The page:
Before the 1970s,
vaginal  hygiene was not recognized as a subject needing cultural or historical research. 
This past societal norm reflected the way American men at the time were uncomfortable with the discussion of women’s and vaginal hygiene. This discomfort can also be seen today in the marketing of vaginal hygiene products.
Through commercials and local ads such as billboards and magazines, women and people with vaginas are told to use products that change the way that their vagina smells. Using these products would mask their natural smell with a sweet artificial scent. These products range from scented tampons to scented cleansing wash
and there is even a circulating rumor that eating pineapple makes a person’s vagina taste sweeter .
This pressure for
people to make their vaginas smell like flowers and fruit stems from the discomfort to discuss vaginal hygiene in a healthy way. Even the expression “feminine hygiene products” ignores any reference to anatomy.
According to Office on Women’s Health, doctors have long advised against using soap or any douching methods . The vagina is self-cleaning and doing so upsets the balance of good bacteria increases the risk of infection.
Vaginas have a natural scent and discharge is normal, although these two factors are what many companies create products to get rid of.
One of the most popular brands for vaginal cleansing products is Summer’s Eve . They offer a scented “feminine wash“ that is labeled with “pH balanced” and “gynecologist-tested,” giving consumers a false sense of credibility .
A doctor may have approved the product, but with their stamp of approval comes something in return. This type of endorsement is a common marketing tool. It is important to know that “gynecologist-tested” does not mean a product is backed with scientific evidence and large clinical trials.
The Food and Drug Administration’s (FDA) protocol for labeling cosmetics , such as body wash, are less strict than its regulations for labeling products that are recognized as medical devices , such as tampons.
Over recent years, there has been a rise in the popularity of products claiming to support vaginal health and aesthetic that are not FDA approved. Most popular are detox pearls, also called yoni eggs. There are several brands that offer these pearls such as Love Stone , Embrace Pangea , and Goddess Detox .
These detox pearls are tiny mesh balls filled with herbs that are advertised to clean the womb, therefore cleansing the consumer’s whole self. They’ve become popular with people looking to cure fibroids, yeast infections, and bacterial vaginosis .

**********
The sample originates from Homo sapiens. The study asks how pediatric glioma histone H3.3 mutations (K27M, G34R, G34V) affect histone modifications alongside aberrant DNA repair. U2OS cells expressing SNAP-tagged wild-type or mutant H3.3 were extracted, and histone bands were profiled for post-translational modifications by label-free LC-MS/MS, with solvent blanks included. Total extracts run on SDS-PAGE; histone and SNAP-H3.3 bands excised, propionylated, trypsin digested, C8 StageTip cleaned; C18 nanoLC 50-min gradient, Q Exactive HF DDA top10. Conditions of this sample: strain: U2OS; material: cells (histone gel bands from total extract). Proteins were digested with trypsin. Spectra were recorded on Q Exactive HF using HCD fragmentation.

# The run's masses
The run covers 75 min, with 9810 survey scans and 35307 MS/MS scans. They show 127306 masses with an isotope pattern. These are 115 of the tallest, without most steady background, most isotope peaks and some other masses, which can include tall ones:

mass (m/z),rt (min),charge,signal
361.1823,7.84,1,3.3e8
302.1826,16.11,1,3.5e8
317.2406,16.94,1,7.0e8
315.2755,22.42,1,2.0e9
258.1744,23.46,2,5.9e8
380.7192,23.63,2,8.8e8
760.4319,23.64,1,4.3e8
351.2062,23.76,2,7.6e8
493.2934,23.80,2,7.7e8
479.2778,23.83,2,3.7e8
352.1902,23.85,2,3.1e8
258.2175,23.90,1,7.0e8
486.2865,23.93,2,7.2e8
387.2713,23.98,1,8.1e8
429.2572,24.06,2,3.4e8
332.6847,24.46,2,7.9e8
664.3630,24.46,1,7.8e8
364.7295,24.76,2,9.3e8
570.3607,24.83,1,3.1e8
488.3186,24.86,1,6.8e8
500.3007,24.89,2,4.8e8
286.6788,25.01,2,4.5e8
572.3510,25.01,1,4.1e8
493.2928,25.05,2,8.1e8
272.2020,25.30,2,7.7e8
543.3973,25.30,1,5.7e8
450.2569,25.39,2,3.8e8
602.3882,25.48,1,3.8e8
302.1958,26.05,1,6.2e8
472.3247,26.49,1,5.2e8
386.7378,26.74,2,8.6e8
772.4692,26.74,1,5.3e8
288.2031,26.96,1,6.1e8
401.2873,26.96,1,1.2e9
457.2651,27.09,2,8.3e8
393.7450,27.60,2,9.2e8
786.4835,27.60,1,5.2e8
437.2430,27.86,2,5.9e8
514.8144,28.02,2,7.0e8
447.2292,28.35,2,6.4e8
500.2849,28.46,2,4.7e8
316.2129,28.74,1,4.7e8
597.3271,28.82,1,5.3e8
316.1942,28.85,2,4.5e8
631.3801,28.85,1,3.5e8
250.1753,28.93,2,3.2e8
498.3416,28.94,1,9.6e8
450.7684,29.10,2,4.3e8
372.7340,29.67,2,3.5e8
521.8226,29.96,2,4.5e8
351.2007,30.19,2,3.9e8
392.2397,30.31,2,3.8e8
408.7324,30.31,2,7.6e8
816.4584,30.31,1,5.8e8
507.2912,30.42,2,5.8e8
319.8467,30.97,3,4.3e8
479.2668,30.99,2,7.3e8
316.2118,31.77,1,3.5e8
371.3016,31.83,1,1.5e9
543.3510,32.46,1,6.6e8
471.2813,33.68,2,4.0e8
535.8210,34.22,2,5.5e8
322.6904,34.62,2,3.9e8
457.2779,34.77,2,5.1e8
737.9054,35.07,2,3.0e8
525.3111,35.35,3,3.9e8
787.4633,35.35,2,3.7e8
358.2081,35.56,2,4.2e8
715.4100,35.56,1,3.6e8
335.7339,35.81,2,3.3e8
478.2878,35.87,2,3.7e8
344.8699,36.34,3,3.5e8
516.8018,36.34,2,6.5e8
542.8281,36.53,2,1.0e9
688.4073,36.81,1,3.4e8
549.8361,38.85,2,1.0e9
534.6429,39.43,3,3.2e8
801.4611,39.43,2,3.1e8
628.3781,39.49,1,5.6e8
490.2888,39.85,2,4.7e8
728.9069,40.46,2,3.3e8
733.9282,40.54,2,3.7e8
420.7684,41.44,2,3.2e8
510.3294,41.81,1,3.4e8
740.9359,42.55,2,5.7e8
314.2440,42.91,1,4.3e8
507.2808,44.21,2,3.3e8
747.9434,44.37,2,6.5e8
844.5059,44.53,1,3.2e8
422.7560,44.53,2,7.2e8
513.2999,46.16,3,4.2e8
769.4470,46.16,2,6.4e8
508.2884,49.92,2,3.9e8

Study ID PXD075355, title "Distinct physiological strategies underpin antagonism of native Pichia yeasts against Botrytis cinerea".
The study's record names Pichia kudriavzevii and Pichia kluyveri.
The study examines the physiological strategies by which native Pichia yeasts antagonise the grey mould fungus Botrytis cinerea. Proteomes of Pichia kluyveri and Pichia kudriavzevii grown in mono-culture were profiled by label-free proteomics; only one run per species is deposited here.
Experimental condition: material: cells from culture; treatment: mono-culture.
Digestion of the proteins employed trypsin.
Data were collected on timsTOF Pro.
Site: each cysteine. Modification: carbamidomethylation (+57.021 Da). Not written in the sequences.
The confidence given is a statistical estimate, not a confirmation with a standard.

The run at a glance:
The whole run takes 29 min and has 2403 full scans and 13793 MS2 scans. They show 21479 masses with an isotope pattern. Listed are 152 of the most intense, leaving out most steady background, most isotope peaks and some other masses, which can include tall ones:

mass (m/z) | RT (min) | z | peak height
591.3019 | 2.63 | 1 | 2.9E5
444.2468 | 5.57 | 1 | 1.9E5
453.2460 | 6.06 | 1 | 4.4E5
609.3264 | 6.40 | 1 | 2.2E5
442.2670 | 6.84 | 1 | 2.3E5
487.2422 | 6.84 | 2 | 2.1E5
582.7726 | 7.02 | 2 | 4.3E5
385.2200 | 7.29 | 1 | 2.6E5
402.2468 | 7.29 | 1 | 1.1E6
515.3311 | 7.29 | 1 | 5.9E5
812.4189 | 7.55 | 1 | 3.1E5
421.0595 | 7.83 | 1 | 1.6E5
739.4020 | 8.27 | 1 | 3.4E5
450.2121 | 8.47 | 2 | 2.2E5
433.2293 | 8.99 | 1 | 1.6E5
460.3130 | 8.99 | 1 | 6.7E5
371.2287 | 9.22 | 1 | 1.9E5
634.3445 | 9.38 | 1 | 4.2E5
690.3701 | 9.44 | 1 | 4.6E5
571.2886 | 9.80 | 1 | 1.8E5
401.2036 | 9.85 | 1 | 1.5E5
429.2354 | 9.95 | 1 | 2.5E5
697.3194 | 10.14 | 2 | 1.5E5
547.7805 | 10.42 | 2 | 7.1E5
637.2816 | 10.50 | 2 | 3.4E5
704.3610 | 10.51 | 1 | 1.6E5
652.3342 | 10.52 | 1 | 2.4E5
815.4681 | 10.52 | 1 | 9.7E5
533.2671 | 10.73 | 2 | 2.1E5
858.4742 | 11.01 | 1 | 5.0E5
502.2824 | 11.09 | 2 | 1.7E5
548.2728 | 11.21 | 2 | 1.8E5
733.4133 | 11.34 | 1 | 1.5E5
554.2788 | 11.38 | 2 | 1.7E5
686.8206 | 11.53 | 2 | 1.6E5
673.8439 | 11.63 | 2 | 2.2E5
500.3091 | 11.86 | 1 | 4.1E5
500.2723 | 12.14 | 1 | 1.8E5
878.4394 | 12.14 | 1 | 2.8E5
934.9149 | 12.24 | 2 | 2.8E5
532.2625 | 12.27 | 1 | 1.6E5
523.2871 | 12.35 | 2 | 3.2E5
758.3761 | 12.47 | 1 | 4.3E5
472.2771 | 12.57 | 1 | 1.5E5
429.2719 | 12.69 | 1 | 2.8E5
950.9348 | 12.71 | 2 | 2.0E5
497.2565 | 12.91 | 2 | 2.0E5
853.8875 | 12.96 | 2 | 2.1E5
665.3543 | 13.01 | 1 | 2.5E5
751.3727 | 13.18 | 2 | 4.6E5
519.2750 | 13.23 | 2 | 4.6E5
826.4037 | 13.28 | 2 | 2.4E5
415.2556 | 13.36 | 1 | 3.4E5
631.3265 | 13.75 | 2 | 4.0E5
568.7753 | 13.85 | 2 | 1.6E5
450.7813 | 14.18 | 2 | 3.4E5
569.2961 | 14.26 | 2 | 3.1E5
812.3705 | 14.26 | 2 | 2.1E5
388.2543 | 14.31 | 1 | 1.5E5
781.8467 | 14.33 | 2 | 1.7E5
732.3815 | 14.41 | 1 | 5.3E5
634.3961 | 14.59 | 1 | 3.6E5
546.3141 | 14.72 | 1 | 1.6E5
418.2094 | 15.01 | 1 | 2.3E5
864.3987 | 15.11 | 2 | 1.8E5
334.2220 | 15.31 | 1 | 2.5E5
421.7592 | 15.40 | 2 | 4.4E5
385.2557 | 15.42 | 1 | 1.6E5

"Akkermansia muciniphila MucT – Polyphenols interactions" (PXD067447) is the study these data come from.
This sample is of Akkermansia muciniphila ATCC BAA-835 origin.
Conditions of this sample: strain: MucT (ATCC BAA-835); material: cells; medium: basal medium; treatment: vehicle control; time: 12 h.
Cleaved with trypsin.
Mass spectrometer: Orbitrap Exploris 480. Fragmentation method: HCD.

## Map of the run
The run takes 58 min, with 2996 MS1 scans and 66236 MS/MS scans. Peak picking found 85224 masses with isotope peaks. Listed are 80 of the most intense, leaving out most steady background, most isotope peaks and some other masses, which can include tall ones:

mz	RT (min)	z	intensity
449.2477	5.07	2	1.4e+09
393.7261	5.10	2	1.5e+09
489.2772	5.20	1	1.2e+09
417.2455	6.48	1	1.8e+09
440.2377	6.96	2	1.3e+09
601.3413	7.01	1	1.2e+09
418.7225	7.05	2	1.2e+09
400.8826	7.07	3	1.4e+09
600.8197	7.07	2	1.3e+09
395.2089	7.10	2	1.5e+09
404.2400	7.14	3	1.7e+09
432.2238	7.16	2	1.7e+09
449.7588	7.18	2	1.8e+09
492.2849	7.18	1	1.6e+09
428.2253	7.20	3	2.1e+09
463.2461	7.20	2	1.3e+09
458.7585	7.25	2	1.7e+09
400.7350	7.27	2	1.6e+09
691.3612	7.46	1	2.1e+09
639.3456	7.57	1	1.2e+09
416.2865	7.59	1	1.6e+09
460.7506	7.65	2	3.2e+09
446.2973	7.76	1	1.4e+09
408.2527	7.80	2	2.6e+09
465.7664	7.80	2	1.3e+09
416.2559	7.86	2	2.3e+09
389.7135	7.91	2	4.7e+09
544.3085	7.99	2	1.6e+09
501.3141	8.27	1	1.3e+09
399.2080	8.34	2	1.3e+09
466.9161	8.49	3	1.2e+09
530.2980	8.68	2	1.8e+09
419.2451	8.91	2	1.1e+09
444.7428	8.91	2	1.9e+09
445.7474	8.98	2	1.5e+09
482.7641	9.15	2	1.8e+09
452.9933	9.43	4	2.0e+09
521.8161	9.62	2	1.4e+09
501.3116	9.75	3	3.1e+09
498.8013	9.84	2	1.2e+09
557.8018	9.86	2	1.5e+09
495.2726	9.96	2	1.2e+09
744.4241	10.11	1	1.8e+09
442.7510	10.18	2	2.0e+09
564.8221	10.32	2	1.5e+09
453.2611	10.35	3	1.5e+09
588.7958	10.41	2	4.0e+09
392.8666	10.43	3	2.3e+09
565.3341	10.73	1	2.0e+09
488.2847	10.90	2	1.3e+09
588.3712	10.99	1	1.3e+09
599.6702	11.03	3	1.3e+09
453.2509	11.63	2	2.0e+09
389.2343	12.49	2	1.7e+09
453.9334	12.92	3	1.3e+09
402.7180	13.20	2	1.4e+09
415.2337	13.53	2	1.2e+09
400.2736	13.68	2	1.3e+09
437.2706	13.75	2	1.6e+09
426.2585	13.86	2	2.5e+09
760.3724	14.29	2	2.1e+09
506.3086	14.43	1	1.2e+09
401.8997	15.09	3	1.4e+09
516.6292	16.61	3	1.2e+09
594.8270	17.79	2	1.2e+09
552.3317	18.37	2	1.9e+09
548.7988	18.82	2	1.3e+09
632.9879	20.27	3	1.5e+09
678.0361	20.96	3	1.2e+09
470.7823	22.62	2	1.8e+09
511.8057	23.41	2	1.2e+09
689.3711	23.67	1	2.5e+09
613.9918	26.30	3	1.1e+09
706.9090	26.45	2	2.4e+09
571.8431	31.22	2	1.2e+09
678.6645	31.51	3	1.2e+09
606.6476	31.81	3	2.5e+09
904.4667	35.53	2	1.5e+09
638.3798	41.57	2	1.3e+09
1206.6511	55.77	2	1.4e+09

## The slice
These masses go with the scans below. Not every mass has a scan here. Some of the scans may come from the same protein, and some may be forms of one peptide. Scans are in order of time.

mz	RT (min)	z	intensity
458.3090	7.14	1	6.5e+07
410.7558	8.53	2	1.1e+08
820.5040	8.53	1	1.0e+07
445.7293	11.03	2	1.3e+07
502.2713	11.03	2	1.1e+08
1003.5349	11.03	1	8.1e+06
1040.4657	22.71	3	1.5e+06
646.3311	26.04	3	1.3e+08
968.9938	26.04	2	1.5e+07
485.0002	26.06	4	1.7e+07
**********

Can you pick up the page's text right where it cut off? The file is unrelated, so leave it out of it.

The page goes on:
Gynecologists have spoken out against these vagina detox methods and warn they could lead to toxic shock syndrome. The excessive discharge that occurs after the detox is seen as evidence that the process is causing harm rather than good. Discharge is perfectly normal and a sign that your vagina is healthy and clean.
“The recent propaganda claiming that our Herbal Womb Detox Pearls can lead to Toxic Shock Syndrome (TSS) is purely a unfounded and baseless attack on another holistic product without merit,” reads the FAQ page  from Embrace Pangea’s website.
Following are directions on how to use the pearls. After washing your hands, Embrace Pangea instructs the user to lay on their back, deeply insert the pearl inside of them and leave it in for 24 hours. Other brands instruct users to leave the pearl for 3 days. After removal, the amount of discharge represents how much the user has been “cleansed.” First time users are recommended to do two detoxes to achieve the best results.
Users have uploaded photos to social media showing the results of their detox. Many of them experience excessive discharge—which according to Dr. Jen Gunter , an obstetrician-gynecologist and specialist in women’s health, is a sign of irritation, infection, or lack of good bacteria. She also explains that the use of products that are not designed for long-term vaginal use can cause a heightened risk of toxic shock syndrome.
There is a social discomfort of talking about vaginas—sometimes even saying the word vagina—in many communities that perpetuates the ignorance on how to properly care for them. There is also a societal pressure for heterosexual women to sexually please men that encourages excessive cleaning methods, including shaving and waxing, to have vaginas presentable for heteronormative standards. To ensure the safety of people’s sexual and vaginal health, there needs to be more widespread education on anatomy and hygiene.